Facing protests, Spain promises austerity
MADRID, Spain — Spain's government unveiled a 2013 budget that tightens austerity even in the teeth of growing protests yesterday, easing the path to a widely expected sovereign bailout.
The 2013 budget promises to meet Madrid's public deficit targets despite a deepening recession, a jobless rate of nearly 25 per cent and a surge in interest rate payments on the nation's debt.
Only old-age pensioners were spared in the slew of cuts, aimed at ensuring Spain complies with its commitment to the European Union to get the public deficit under control.
"It is a budget for a period of crisis, but aimed at getting out of this crisis," Deputy Prime Minister Soraya Saenz de Santamaria told a news conference after a cabinet meeting.
Defying growing market doubts, Spain vowed to meet its target of slashing the deficit from 8.9 per cent of total output last year to 6.3 per cent this year, 4.5 per cent in 2013 and 2.8 per cent in 2014.
"It is a major commitment to reducing the public deficit but also oriented towards economic growth and creating employment," Budget Minister Cristobal Montoro told a news conference.
The focus is on spending cuts, the government said, but retirement pensions are expected to go up by one per cent, sticking to a key pre-election promise of Prime Minister Mariano Rajoy's conservative government.
The other big item going up next year, however, is the cost of servicing Spain's public debt -- with interest payments alone forecast to leap 33.8 per cent to (euro) 38.6 billion.
To stay on track with its deficit goals, the government introduces a raft of measures in addition to a previously announced increase in sales and income taxes.
The Popular Party government will start taxing lottery winnings above (euro) 2,500 at 20 per cent, extend wealth taxes for another year and curb corporate tax breaks for depreciation.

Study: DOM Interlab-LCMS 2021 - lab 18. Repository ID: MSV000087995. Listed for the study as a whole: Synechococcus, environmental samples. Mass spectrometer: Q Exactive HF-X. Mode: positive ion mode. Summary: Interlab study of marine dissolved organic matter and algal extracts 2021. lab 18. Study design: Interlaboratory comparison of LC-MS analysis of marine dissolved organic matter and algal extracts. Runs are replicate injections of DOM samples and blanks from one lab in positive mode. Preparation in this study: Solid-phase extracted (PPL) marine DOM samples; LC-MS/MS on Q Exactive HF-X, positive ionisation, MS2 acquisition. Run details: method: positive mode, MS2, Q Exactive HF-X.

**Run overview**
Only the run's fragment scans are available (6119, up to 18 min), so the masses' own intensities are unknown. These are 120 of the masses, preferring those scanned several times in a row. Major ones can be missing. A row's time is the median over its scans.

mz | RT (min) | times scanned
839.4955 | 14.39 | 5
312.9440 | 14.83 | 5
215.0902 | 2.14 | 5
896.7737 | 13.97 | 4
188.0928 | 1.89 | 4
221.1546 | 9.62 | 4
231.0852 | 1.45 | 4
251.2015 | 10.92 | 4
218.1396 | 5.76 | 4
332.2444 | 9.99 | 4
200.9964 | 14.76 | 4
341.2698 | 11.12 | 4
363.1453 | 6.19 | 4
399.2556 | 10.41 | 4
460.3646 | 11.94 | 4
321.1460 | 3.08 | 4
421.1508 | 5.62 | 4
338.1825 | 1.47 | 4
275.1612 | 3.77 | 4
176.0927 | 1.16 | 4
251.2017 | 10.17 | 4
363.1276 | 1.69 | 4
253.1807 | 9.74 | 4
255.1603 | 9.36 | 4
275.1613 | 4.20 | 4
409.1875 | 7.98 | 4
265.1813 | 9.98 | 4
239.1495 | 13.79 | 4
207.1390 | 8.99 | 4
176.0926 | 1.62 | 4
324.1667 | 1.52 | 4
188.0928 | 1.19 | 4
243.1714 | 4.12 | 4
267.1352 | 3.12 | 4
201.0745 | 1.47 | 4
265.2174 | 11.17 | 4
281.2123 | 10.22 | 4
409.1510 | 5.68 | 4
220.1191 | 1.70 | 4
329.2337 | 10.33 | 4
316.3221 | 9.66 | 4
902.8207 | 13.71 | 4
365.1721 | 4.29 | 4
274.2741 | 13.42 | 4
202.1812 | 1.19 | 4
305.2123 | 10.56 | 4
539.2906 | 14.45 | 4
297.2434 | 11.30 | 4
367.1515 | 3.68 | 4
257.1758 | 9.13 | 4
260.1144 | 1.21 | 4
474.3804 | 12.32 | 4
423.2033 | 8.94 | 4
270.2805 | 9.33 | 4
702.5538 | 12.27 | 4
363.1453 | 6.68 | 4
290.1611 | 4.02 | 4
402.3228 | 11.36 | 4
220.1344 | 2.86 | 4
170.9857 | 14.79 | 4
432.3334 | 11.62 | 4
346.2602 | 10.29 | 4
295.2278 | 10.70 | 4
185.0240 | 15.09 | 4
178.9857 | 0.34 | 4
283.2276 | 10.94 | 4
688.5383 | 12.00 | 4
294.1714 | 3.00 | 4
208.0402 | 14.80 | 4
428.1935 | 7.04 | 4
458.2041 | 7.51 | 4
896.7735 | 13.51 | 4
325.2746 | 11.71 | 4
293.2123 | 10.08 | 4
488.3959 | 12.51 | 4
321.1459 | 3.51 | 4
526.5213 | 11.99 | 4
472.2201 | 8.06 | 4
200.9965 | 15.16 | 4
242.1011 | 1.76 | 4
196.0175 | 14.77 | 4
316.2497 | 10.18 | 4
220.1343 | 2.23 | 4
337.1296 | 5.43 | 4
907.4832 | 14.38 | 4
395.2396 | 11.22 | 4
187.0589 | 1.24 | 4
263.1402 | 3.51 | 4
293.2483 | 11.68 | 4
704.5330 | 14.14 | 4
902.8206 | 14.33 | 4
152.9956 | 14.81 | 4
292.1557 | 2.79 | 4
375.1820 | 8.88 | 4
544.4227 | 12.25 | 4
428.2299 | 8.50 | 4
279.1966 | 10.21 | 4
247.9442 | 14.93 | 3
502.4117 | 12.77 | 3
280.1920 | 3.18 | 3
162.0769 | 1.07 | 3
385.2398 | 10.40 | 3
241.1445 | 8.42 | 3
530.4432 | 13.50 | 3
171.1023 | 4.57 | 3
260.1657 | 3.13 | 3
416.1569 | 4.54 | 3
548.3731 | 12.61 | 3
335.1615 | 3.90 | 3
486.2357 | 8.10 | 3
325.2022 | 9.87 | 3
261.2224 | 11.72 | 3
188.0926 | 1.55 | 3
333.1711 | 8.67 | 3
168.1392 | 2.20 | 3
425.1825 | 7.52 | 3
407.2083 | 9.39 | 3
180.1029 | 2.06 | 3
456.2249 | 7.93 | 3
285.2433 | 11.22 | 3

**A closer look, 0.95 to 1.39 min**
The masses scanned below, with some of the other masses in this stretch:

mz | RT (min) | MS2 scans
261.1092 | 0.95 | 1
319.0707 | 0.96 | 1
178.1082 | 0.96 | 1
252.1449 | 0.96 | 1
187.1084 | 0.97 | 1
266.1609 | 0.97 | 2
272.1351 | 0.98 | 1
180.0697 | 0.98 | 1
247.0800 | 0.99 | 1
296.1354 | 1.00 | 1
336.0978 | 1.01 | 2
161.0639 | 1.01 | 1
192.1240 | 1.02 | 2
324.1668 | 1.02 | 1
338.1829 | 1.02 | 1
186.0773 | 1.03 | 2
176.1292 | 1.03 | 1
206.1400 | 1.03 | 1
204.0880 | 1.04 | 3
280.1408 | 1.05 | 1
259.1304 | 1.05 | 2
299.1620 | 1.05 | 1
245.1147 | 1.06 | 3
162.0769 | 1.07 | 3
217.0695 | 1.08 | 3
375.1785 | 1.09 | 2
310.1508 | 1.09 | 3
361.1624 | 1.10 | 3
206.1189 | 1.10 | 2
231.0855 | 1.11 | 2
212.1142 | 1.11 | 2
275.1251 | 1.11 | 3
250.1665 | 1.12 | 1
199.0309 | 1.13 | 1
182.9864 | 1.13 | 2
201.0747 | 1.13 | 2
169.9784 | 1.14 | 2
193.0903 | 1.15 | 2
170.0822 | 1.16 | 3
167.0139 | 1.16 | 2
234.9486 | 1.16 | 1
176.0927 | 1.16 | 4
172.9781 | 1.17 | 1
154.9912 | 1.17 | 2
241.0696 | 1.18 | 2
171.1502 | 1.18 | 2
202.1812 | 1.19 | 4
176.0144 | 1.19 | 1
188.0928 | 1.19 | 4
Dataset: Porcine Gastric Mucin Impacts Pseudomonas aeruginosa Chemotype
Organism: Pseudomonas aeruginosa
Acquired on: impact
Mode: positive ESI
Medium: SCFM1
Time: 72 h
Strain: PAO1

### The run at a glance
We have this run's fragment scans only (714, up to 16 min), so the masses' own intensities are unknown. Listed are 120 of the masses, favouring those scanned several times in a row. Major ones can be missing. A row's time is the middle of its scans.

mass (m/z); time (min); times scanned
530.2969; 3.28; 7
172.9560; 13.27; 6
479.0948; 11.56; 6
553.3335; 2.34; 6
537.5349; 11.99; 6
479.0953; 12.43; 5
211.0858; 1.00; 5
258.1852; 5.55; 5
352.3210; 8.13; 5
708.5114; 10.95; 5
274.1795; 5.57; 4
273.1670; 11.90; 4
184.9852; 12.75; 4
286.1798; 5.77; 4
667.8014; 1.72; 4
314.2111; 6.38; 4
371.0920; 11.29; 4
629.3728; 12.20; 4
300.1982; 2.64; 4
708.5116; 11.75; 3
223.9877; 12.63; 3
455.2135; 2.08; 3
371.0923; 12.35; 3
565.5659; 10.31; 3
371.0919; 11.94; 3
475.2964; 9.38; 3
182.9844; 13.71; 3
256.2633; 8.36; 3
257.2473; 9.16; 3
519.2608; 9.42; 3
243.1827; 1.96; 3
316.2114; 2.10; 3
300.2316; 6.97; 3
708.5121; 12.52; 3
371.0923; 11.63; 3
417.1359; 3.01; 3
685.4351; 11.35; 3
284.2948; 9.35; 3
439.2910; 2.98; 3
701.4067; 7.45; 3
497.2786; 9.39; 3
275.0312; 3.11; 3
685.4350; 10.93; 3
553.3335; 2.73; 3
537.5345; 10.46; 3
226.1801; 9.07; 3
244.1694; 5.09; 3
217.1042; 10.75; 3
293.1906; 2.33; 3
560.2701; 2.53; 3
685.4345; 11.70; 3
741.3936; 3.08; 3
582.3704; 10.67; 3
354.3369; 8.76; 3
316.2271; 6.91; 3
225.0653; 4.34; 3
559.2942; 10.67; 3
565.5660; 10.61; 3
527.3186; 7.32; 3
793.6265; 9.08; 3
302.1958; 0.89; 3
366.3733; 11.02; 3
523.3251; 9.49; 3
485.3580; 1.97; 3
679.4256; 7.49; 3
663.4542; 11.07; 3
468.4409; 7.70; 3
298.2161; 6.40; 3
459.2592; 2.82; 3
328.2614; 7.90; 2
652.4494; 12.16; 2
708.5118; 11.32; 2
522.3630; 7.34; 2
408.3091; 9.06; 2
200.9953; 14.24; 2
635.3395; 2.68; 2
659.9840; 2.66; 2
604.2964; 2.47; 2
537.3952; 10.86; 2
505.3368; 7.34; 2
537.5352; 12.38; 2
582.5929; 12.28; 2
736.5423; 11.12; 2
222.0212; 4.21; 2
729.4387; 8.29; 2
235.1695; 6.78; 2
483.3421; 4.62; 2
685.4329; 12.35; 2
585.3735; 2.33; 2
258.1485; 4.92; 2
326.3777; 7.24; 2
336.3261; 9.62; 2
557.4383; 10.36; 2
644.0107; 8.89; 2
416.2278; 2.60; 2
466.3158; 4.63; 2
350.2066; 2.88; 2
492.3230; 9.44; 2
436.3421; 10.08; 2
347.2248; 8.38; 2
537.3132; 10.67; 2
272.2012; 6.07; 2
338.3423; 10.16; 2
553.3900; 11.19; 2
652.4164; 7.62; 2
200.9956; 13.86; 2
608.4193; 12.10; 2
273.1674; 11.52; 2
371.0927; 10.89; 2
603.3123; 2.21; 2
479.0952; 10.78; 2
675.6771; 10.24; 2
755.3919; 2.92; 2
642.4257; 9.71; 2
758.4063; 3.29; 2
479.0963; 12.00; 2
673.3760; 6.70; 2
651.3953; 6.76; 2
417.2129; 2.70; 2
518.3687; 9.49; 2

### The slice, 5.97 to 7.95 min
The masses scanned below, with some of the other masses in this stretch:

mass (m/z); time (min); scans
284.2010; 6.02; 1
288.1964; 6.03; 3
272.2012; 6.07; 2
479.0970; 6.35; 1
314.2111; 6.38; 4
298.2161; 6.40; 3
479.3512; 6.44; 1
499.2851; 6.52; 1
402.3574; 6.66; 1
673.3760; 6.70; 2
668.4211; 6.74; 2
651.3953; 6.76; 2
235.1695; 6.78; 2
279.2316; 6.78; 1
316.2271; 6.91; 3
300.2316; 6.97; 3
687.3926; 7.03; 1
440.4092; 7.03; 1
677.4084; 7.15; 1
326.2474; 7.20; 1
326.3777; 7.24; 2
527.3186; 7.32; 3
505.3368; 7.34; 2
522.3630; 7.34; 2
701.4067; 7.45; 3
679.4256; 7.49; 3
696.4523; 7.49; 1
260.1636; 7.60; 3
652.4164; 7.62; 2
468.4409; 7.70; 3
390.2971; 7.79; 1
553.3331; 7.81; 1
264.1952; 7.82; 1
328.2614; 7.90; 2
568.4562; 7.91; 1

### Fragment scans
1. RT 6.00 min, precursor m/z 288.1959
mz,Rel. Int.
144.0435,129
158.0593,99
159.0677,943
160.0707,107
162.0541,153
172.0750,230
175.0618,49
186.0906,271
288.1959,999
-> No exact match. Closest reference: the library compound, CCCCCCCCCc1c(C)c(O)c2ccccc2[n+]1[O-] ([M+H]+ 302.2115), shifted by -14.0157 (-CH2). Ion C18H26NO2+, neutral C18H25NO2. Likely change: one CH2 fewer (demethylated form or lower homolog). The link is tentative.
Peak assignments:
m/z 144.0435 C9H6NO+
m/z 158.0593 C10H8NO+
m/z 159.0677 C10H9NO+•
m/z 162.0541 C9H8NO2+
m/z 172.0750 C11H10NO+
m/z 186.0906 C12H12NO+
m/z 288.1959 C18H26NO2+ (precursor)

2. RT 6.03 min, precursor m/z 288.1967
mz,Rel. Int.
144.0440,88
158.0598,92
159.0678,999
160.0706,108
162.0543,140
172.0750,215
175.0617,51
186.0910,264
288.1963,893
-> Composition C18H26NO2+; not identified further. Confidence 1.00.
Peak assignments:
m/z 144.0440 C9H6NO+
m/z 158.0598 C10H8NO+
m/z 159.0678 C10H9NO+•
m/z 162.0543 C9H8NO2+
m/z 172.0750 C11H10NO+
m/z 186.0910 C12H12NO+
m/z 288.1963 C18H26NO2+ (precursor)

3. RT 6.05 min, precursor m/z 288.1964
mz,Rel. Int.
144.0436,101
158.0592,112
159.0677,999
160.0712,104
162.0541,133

To reassure markets of Spain's determination to meet its deficit-cutting targets, the goverment announced it would create an independent fiscal authority to check any budget slippages.
The formulation of the 2013 budget, to be followed by the release of an audit of Spain's sickly banking system on Friday, is seen on the markets as one of the final acts before a sovereign bailout.
If Spain formally requests the bailout, it would become eligible to benefit from a bond-buying programme for troubled states that was outlined by the European Central Bank (ECB) on September 6.
Such a programme would curb Spain's borrowing costs but to qualify Madrid would have to formally apply for help from the European Stability Mechanism (ESM) and submit to its conditions.
"Spain hopes that, with this budget, it is doing enough to qualify for support from the ESM and hence the ECB if need be," said Holger Schmieding, analyst at German private bank Berenberg.
"The Rajoy administration remains ready to do what it takes to turn Spain around but apparently wants to present all that it has to do as Spanish decisions, not as conditions imposed on Spain by outsiders," he said in a report.
Investors are concerned, too, about the northeastern Spanish region of Catalonia, which has called snap elections on November 25 in a drive for more independence from the rest of the crisis-hit nation and for greater control over its own finances.
Also sapping confidence is a joint statement by the German, Dutch and Finnish finance ministers on Tuesday "which cast doubt on whether the rest of the eurozone will bear any of the costs of providing support to Spain's banks", said Ben May, London-based analyst at Capital Economics.
If Spain has to foot the bill for restructuring of its banks, weakened by a 2008 property crash, its overall sovereign debt will rise and its deficit-cutting task will become even more urgent.
Already, the measures are facing resistance in Spain where a deepening recession has thrown millions out of work and many families into poverty. The unemployment rate is close to 25 per cent.
Thousands of protestors rallied near the Spanish parliament for a second straight night over the austerity measures Wednesday, and more protests were under way yesterday over the impact of education cuts.